My family spent Christmas in Deer Valley. When we arrived late December 19th, there wasn’t much snow. Most of the ski runs were closed and some other activities like the tubing parks and dog sleds were suffering from the unseasonably warm temperatures.
But as luck would have it, the sky opened up the morning after we arrived, and it snowed until the day we left. We skied in champagne powder and were able to go on the dog-sledding trip we had been looking forward to for months.
Here’s what I thought dog sledding would be like when I scheduled it (based on no facts, only the picture in my head that I think was based on a preview for Fargo, the movie).
I pictured my entire family standing in a large sleigh, behind a pack of huskies tearing through the wild flats of Alaska. And this picture makes a lot of sense since we were headed for the mountains of Utah. But anyway, I’m not always a details girl.
Luckily our ski instructors told us to wear as many layers as we would if we were skiing. I had been planning on wearing a fashionable set of leggings and cute parka, and am so glad I heeded their warning. They also told us to wear our ski goggles…more good advice. The Ray-Bans that went with my imaginary fashion outfit wouldn’t have helped much as we tore through the mountains in the snow either.
As for standing behind the pack of dogs, no. Totally wrong. When you go dog sledding you sit in a dogsled, a basket looking sled that fits two to three people depending on their weight; ideally the sled holds three hundred pounds if it’s drawn by eight dogs. So my sled held my two boys, both of whom weigh in at about ninety pounds and me. We weren’t under three hundred pounds but I wasn’t about to tell them about the mounds of fondue I had eaten, thus throwing our sled over its ideal weight limit.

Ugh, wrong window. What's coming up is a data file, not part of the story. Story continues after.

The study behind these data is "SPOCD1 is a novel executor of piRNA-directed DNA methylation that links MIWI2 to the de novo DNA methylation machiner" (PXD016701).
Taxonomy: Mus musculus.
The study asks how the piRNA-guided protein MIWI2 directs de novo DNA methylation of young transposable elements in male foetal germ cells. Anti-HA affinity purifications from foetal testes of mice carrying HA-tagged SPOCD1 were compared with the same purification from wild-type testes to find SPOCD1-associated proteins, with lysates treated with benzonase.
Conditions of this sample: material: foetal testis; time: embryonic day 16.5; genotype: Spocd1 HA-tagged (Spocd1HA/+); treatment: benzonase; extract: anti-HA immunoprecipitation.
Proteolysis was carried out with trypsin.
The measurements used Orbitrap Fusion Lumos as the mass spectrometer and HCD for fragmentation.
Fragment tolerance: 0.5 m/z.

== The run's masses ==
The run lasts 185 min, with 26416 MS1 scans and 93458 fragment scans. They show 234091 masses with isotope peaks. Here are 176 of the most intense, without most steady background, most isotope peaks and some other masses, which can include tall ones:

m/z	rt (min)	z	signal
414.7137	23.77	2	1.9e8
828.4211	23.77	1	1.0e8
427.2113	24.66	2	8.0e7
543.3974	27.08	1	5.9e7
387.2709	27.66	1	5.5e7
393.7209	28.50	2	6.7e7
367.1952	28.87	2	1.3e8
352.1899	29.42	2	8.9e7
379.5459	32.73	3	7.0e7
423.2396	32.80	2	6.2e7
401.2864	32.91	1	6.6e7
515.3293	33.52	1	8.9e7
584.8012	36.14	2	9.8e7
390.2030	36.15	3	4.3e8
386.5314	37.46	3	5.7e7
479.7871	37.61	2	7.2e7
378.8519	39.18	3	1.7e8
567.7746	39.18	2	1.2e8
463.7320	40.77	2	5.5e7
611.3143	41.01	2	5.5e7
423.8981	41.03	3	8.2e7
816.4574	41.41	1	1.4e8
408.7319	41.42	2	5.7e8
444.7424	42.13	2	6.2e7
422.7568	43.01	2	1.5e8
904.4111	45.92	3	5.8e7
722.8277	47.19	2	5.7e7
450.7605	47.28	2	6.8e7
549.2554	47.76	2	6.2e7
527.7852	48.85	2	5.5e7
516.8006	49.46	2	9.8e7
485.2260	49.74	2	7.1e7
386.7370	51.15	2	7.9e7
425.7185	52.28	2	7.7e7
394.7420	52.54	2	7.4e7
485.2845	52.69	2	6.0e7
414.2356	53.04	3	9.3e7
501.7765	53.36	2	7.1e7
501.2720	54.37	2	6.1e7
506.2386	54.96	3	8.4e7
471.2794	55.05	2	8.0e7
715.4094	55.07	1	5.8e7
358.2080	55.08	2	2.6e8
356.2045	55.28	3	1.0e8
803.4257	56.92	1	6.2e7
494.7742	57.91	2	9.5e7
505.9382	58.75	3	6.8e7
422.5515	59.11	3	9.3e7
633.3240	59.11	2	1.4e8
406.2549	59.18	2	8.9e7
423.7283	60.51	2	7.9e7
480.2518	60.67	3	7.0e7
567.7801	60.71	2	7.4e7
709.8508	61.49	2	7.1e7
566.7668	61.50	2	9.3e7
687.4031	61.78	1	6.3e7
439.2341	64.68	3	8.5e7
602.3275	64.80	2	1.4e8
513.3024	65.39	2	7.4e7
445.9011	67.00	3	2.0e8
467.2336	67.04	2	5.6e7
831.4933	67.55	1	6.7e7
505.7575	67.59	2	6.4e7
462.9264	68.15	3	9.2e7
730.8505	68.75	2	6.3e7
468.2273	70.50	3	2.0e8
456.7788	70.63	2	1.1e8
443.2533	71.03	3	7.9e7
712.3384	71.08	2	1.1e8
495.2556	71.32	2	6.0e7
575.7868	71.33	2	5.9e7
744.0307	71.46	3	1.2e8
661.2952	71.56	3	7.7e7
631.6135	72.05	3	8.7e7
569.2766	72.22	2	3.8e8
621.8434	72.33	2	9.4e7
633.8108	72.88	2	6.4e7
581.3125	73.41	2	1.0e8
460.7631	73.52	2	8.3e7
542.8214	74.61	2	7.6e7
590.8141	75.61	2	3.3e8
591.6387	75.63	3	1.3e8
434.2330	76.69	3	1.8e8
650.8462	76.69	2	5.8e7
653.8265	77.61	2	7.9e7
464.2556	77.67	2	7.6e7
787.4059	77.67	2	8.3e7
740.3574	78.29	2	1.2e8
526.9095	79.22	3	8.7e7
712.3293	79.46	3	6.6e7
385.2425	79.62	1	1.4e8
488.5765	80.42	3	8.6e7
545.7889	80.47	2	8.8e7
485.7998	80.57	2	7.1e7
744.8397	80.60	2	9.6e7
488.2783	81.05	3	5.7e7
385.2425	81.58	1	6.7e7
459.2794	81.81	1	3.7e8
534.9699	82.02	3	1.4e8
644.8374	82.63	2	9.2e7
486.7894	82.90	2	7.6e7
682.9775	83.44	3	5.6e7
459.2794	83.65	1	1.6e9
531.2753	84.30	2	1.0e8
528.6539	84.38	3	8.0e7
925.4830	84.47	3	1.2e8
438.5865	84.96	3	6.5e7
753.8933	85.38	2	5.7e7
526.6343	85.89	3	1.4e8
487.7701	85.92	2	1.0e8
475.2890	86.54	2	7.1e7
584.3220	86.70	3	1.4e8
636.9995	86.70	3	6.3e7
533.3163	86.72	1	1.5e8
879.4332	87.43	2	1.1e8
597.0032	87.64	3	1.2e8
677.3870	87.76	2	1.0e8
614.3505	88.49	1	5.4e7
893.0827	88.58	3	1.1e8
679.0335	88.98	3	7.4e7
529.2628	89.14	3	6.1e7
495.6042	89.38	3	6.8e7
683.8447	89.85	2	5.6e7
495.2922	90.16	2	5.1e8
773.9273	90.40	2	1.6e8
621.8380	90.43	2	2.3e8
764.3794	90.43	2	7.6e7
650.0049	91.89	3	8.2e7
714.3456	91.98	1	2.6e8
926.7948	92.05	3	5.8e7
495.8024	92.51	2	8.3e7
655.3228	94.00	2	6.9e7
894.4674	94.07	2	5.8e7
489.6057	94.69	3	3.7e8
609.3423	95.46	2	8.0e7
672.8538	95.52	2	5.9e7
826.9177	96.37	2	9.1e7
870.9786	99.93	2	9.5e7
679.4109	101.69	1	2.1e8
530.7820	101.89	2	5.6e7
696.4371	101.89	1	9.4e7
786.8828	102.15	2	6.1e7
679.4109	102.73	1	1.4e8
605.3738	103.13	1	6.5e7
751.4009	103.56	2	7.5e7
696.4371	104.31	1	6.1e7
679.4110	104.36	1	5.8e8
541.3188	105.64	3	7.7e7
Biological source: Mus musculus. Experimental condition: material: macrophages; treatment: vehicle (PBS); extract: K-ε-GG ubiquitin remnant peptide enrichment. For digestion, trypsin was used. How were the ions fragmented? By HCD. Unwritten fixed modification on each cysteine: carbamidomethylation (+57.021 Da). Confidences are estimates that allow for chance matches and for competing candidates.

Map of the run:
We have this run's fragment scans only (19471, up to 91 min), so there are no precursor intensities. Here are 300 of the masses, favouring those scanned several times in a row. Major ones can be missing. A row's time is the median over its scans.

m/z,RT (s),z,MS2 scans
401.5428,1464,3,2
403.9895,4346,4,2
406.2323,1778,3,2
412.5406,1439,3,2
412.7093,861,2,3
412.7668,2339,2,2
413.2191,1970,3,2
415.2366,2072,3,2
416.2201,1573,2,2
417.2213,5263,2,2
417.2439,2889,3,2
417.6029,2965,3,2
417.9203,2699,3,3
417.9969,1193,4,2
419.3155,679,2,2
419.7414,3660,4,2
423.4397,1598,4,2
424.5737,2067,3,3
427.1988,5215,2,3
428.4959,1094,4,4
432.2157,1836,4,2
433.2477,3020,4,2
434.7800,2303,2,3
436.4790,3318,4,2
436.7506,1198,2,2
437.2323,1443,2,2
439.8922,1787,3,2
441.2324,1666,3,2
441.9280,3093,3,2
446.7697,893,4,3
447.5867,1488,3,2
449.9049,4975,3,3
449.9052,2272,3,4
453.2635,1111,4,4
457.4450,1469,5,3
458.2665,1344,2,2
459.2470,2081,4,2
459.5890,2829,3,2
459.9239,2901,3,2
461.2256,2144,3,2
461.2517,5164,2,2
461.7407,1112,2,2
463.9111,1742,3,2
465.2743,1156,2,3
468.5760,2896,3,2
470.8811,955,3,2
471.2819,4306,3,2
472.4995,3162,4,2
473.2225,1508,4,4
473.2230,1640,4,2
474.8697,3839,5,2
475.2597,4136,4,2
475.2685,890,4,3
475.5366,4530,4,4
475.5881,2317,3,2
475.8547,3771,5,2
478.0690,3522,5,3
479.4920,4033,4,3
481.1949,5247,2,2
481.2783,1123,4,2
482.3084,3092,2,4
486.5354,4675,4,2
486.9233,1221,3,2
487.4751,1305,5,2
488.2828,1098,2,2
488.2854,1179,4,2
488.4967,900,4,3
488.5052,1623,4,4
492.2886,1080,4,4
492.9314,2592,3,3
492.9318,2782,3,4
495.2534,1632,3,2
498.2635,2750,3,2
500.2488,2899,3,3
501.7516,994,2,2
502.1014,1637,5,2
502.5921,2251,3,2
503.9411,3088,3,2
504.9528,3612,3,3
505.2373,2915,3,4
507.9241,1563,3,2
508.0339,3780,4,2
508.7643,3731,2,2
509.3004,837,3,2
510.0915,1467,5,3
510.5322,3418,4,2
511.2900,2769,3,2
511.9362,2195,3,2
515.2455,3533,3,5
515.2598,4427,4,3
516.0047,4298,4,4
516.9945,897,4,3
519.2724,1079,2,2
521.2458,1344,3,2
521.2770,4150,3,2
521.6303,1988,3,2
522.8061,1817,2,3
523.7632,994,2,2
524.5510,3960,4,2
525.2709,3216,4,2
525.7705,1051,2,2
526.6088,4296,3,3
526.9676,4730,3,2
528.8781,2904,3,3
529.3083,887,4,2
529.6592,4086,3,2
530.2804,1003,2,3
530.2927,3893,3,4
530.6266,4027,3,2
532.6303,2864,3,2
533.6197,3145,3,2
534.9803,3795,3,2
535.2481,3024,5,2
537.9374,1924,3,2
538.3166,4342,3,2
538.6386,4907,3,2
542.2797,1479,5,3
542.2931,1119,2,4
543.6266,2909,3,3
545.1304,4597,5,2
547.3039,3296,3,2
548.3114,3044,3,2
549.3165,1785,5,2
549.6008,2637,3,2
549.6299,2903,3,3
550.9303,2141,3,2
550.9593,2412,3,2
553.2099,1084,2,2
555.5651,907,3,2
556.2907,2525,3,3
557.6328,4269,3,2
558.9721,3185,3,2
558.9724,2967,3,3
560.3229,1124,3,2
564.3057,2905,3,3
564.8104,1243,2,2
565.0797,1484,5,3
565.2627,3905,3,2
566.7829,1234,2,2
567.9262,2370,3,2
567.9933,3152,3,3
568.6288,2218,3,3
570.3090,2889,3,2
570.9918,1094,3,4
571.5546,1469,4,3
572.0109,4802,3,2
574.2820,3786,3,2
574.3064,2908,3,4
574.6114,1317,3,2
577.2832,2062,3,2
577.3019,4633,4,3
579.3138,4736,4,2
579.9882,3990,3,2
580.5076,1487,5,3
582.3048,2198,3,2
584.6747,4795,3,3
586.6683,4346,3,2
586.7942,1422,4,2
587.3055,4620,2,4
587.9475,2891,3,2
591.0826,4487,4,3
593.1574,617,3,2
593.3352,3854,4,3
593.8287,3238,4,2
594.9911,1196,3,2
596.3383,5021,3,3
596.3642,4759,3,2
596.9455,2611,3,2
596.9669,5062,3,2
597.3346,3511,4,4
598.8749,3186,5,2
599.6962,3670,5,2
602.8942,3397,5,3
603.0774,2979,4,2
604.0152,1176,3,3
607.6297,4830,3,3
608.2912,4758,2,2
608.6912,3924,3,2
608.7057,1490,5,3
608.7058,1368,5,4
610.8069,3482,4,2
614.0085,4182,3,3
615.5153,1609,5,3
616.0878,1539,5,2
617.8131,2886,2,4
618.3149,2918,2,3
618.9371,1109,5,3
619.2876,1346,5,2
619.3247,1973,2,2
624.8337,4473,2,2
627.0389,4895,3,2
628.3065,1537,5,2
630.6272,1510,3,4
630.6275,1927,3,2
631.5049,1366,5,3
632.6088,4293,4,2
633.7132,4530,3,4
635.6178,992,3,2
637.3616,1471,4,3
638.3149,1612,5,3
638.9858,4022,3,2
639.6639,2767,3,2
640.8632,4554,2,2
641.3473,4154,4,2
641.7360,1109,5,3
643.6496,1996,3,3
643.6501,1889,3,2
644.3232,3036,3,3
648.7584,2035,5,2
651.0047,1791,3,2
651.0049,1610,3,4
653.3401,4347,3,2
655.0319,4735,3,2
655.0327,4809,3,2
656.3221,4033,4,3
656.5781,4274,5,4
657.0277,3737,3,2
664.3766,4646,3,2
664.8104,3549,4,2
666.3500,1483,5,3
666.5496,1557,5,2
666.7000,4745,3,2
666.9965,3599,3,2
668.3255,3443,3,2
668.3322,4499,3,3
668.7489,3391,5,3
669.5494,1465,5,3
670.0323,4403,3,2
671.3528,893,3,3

The sled is a bit tight as well. The largest person gets in the back and opens his or her legs to fit the next person. I sat in back and my oldest son sat in the middle. That was okay. It wasn’t until my youngest son got in front of his big brother and his brother started howling in pain that I screamed, “where is his penis?” This set Miriam, our musher, off into fits of laughter, as apparently it was the first time anyone in her sleigh had screamed loudly about penises. My sons wanted to die. I thought it was hilarious.
Another huge misconception I had about dogsledding was that the dogs just ran, someone standing idly behind them with the reigns. I couldn’t have been more mistaken.
Dog sledding is a storied sport and the discipline, energy and talent of the dog trainer runs deeper than I could have imagined. Our two dog runners, Greg Sellentin and Miriam Osredkar, have over thirty years of experience between them. My husband rode behind eight Alaskan Huskies, dogs bred for endurance and speed. These are the dogs that run the Iditarod. My two sons and I rode in a sled behind eight Polar Huskies. These dogs are also bred for endurance but also for strength and carriage more than speed.
When I asked Miriam, our “musher,” how the two lead dogs are chosen, thinking perhaps they were the Alphas, she explained that the Alphas are rarely the leaders of the dog team because the dogs at the front of the pack need to listen to the person leading the sled, who is in effect, the Alpha dog. My dog, Stella, could never land a job leading the sled. Mainly because she is a Giant Schnauzer so not at all suited by breed for the job, but also because she is the most Alpha, stubborn, obstinate dog to ever walk the planet. She would however benefit from the dog’s mainly paleo diet as she is gluten free.
If you have the opportunity to go dog-sledding, take it! I expected to enjoy myself, but I never expected to feel so connected to nature, both through these amazing dogs and by being out in the wilderness being pulled through trails and woods. And I realized that the dog trainer, or musher’s, job goes well beyond hanging out on a sled as we veered along the steeps of the mountains and she shouted things like “oy,” and “whoo-whoa,” keeping our dogs from darting off the track and down the mountain side.
Another suggestion I might make is that you wear a neck gator that you can use when the dogs get gassy. It can get a little smelly back there. The kids had an amazing time, even if my younger son spent most of the ride asleep because it was Christmas Day and he had been up since four AM waiting to open the gifts Santa had brought.
Rocky Mountain Recreation, Utah 435-645-7256
Miriam and Greg: email@example.com
A special Thanks to the amazing Marina at Montage Deer Valley for making all of our Christmas dreams come true!